Profile


portrait Nay

Yv E. Nay

Switzerland
Fellow 16-18

Gender and Queer Studies, Transgender Studies, Affect Theory, Postcolonial Theory

ICI Berlin
Christinenstraße 18-19, Haus 8
D-10119 Berlin



Vita

Yv E. Nay received a PhD in Sociology from the University of Basel where they were a lecturer and fellow at the Center for Gender Studies. Nay was a visiting fellow at Columbia University and a research fellow at the University of Zurich. They have taught classes on gender and queer theory, affect studies, and transgender studies at universities in Switzerland and Germany. Nay’s research engages with the question of how politics, affect, and regimes of gender and sexuality are related. Their dissertation entitled Feeling Family: Queer Relationalities and Temporalities is an ethnography of the affective politics of queer families that interweaves feminist, queer, affect theory, and queer of color critique. Their current research focuses on the affective structure of activism within transgender communities. Nay has recently published in Sociologus: Journal for Social Anthropology, Femina Politica, and is co-editor of the anthology Affekt und Geschlecht – Eine einführende Anthologie (Zaglossus 2014).

ICI Project (2016-18)

The Errantry of Affective Activism
Temporal and Affective Paradoxes of Trans* Politics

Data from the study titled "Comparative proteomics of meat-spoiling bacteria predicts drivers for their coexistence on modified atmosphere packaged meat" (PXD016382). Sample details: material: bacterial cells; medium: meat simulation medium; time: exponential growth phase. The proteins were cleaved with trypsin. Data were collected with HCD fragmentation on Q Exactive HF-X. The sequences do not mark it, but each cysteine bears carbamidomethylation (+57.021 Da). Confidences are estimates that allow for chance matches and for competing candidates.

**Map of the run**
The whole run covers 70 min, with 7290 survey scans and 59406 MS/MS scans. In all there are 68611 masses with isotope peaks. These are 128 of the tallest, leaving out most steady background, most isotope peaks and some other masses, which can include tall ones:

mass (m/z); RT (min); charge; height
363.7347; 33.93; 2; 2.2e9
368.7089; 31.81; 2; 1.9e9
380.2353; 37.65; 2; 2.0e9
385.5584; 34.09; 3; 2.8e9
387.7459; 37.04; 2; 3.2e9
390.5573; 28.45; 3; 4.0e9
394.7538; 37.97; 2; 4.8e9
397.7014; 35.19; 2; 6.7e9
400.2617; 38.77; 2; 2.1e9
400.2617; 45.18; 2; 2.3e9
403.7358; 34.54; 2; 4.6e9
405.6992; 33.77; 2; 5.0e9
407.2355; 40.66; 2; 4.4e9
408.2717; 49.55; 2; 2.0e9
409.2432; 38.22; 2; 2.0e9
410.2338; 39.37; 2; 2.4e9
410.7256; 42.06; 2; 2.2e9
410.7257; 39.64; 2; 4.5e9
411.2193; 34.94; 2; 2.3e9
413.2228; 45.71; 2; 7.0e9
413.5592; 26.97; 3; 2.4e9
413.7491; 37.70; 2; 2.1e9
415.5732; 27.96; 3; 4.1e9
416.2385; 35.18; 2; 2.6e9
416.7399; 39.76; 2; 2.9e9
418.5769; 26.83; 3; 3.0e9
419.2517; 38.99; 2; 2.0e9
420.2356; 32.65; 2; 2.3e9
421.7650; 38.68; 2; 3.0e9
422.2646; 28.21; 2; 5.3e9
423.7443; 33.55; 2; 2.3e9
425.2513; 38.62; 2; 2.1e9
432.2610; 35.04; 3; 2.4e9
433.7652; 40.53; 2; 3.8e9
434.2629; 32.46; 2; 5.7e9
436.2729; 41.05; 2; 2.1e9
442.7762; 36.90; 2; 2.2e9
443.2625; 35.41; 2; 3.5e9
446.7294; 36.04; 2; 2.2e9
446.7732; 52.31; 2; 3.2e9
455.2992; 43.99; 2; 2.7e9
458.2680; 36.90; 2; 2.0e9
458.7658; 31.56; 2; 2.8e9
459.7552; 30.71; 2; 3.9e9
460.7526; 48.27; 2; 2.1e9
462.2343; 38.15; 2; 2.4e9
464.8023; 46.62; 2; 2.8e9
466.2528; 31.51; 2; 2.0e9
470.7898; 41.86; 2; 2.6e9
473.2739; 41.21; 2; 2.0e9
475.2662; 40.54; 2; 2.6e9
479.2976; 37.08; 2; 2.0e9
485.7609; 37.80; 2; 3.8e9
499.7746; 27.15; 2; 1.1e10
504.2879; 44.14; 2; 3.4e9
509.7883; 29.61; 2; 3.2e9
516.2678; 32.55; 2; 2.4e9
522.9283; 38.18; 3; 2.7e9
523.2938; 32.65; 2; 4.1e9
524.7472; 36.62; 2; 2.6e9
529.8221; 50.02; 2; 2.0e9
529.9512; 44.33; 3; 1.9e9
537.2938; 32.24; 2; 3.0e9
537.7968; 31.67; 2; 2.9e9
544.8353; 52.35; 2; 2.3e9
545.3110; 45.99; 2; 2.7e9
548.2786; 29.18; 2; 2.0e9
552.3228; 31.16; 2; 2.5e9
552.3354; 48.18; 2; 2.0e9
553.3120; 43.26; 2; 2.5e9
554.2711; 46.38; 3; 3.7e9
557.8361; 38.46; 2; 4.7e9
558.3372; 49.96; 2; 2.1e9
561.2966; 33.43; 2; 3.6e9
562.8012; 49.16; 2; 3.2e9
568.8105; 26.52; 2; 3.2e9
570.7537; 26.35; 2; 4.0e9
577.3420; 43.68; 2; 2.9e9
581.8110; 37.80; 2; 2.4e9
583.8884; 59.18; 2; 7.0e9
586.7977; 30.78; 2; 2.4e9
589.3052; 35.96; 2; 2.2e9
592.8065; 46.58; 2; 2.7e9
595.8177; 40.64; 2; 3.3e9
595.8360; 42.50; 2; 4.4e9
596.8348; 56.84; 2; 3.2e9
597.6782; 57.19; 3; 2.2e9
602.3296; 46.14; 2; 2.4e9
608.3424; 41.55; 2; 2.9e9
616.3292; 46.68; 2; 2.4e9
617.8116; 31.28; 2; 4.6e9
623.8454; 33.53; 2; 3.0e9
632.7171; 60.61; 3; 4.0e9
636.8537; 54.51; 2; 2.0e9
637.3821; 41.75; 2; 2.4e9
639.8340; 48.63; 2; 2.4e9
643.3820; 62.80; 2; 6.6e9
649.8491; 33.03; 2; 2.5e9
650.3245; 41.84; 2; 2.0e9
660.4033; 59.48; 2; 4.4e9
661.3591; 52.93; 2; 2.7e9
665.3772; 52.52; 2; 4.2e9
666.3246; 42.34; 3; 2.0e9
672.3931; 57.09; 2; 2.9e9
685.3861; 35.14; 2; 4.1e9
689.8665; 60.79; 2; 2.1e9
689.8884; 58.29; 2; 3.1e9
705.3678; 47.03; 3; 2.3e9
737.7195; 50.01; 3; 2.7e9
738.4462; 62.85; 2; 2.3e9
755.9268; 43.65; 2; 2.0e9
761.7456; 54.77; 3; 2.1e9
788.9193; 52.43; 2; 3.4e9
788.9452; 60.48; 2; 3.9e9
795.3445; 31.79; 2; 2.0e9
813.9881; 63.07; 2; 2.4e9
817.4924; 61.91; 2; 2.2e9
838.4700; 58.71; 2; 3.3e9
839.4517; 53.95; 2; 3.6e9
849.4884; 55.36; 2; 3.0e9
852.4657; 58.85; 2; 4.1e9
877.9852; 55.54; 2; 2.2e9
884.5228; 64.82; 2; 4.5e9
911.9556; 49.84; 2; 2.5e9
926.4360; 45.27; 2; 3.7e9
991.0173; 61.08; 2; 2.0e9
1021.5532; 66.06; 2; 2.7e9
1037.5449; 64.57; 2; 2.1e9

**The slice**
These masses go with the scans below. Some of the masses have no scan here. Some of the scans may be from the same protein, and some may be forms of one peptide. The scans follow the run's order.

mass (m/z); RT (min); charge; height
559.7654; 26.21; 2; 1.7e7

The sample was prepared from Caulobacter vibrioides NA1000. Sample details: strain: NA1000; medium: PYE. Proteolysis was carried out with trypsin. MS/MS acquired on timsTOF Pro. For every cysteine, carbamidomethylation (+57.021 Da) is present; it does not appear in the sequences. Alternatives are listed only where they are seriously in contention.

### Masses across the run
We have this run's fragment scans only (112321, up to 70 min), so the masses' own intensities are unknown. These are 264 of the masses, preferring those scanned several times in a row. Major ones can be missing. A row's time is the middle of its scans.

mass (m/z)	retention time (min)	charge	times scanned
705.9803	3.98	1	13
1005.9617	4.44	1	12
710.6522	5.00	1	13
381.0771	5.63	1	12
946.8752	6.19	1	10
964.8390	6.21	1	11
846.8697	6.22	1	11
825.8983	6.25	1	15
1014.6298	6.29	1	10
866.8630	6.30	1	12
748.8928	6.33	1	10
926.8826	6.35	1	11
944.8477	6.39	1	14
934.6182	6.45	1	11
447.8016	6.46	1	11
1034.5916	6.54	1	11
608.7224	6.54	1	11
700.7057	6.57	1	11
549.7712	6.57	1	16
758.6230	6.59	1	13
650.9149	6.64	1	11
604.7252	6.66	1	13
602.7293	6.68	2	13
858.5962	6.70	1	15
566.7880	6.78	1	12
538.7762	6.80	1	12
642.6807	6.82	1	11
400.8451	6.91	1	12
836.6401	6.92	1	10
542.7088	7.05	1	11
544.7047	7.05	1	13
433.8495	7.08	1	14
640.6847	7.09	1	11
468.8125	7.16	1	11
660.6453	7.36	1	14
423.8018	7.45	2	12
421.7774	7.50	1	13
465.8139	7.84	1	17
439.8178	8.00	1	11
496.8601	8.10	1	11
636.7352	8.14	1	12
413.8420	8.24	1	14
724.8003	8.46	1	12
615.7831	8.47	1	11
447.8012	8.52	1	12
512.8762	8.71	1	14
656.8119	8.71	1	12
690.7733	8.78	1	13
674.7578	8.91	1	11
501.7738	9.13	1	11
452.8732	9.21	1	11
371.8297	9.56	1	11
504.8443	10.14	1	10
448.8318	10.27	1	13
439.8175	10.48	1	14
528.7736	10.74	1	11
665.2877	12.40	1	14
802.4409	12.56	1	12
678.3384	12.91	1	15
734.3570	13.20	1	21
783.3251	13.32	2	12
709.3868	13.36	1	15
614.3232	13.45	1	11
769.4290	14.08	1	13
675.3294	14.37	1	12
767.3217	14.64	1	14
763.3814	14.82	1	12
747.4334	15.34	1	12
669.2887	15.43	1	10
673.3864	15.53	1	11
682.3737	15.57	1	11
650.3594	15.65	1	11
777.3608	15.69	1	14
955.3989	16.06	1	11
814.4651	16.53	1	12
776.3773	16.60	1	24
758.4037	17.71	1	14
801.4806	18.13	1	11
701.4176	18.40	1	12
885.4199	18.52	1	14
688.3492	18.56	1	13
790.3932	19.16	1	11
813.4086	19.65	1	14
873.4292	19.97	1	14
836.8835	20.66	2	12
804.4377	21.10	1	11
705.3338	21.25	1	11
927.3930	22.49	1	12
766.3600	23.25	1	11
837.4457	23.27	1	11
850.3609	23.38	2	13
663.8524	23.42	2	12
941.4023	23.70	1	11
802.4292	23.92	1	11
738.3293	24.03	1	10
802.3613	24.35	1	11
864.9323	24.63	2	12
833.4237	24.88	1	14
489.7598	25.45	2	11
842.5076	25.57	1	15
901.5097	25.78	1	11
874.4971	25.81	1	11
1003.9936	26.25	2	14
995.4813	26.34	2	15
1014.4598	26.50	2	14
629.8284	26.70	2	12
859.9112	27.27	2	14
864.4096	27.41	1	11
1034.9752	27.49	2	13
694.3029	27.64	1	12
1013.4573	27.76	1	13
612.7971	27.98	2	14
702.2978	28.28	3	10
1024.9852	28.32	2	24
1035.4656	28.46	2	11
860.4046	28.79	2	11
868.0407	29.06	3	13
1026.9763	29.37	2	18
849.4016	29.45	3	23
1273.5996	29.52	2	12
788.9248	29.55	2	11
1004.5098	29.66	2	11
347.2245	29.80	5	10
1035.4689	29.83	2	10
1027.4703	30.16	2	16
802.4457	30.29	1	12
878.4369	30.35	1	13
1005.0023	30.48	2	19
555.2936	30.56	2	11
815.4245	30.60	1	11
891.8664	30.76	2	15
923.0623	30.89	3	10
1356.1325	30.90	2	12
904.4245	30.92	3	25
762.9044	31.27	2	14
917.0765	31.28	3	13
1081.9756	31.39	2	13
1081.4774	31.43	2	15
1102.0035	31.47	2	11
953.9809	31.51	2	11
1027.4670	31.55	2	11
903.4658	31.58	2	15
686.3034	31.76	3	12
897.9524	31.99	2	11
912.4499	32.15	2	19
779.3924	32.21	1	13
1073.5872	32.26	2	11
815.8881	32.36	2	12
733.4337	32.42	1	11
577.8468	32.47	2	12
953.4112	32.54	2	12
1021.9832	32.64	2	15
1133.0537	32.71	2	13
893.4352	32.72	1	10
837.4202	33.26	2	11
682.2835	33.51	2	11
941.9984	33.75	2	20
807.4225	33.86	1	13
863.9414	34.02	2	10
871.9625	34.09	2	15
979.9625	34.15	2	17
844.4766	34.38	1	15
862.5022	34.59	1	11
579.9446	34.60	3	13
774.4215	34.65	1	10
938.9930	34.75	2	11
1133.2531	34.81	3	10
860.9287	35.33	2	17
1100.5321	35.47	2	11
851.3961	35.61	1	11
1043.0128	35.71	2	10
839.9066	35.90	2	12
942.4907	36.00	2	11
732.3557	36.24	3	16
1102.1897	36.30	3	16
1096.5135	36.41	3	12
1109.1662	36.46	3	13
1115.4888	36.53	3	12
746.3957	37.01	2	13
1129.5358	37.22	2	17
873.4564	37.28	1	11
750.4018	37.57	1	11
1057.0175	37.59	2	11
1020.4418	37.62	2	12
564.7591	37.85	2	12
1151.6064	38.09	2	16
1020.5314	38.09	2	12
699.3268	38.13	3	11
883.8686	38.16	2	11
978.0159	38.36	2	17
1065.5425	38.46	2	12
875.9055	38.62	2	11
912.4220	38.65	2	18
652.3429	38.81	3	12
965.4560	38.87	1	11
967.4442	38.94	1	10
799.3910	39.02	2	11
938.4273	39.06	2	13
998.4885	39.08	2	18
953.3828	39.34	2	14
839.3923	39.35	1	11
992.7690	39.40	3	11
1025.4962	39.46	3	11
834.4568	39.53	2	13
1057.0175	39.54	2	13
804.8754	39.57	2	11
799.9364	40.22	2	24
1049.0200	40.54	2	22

This project examines recent global activism of transgender/trans* people. Although it is remarkable that trans* activists and their allies have achieved large-scale radical change in the past decade, this project scrutinizes the movement’s inherent ideals of success and goal-orientation as an affectively structured paradoxical temporality. It takes on the critique of the term ‘transgender’ commonly used as a progressive transnationalized and globalized concept of the Global North and West and further elaborates the foundational preconditions of the raced, classed, Euro- and Anglo-centric notion 'transgender' for non-conforming gender representations in activism. By focusing on the surrounding atmospheres and felt temporalities of trans* activism, this project scrutinizes how political emotions beyond the hope of improvement are embraced within the larger scope of a political project committed to the idea of progress. At stake is thus the undoing of the dynamist model of political progress through an elaboration of the errantry of affective activism as the condition of knowledge formations that could constitute an activism allowing for an indeterminate future outcome.

← Back To New Website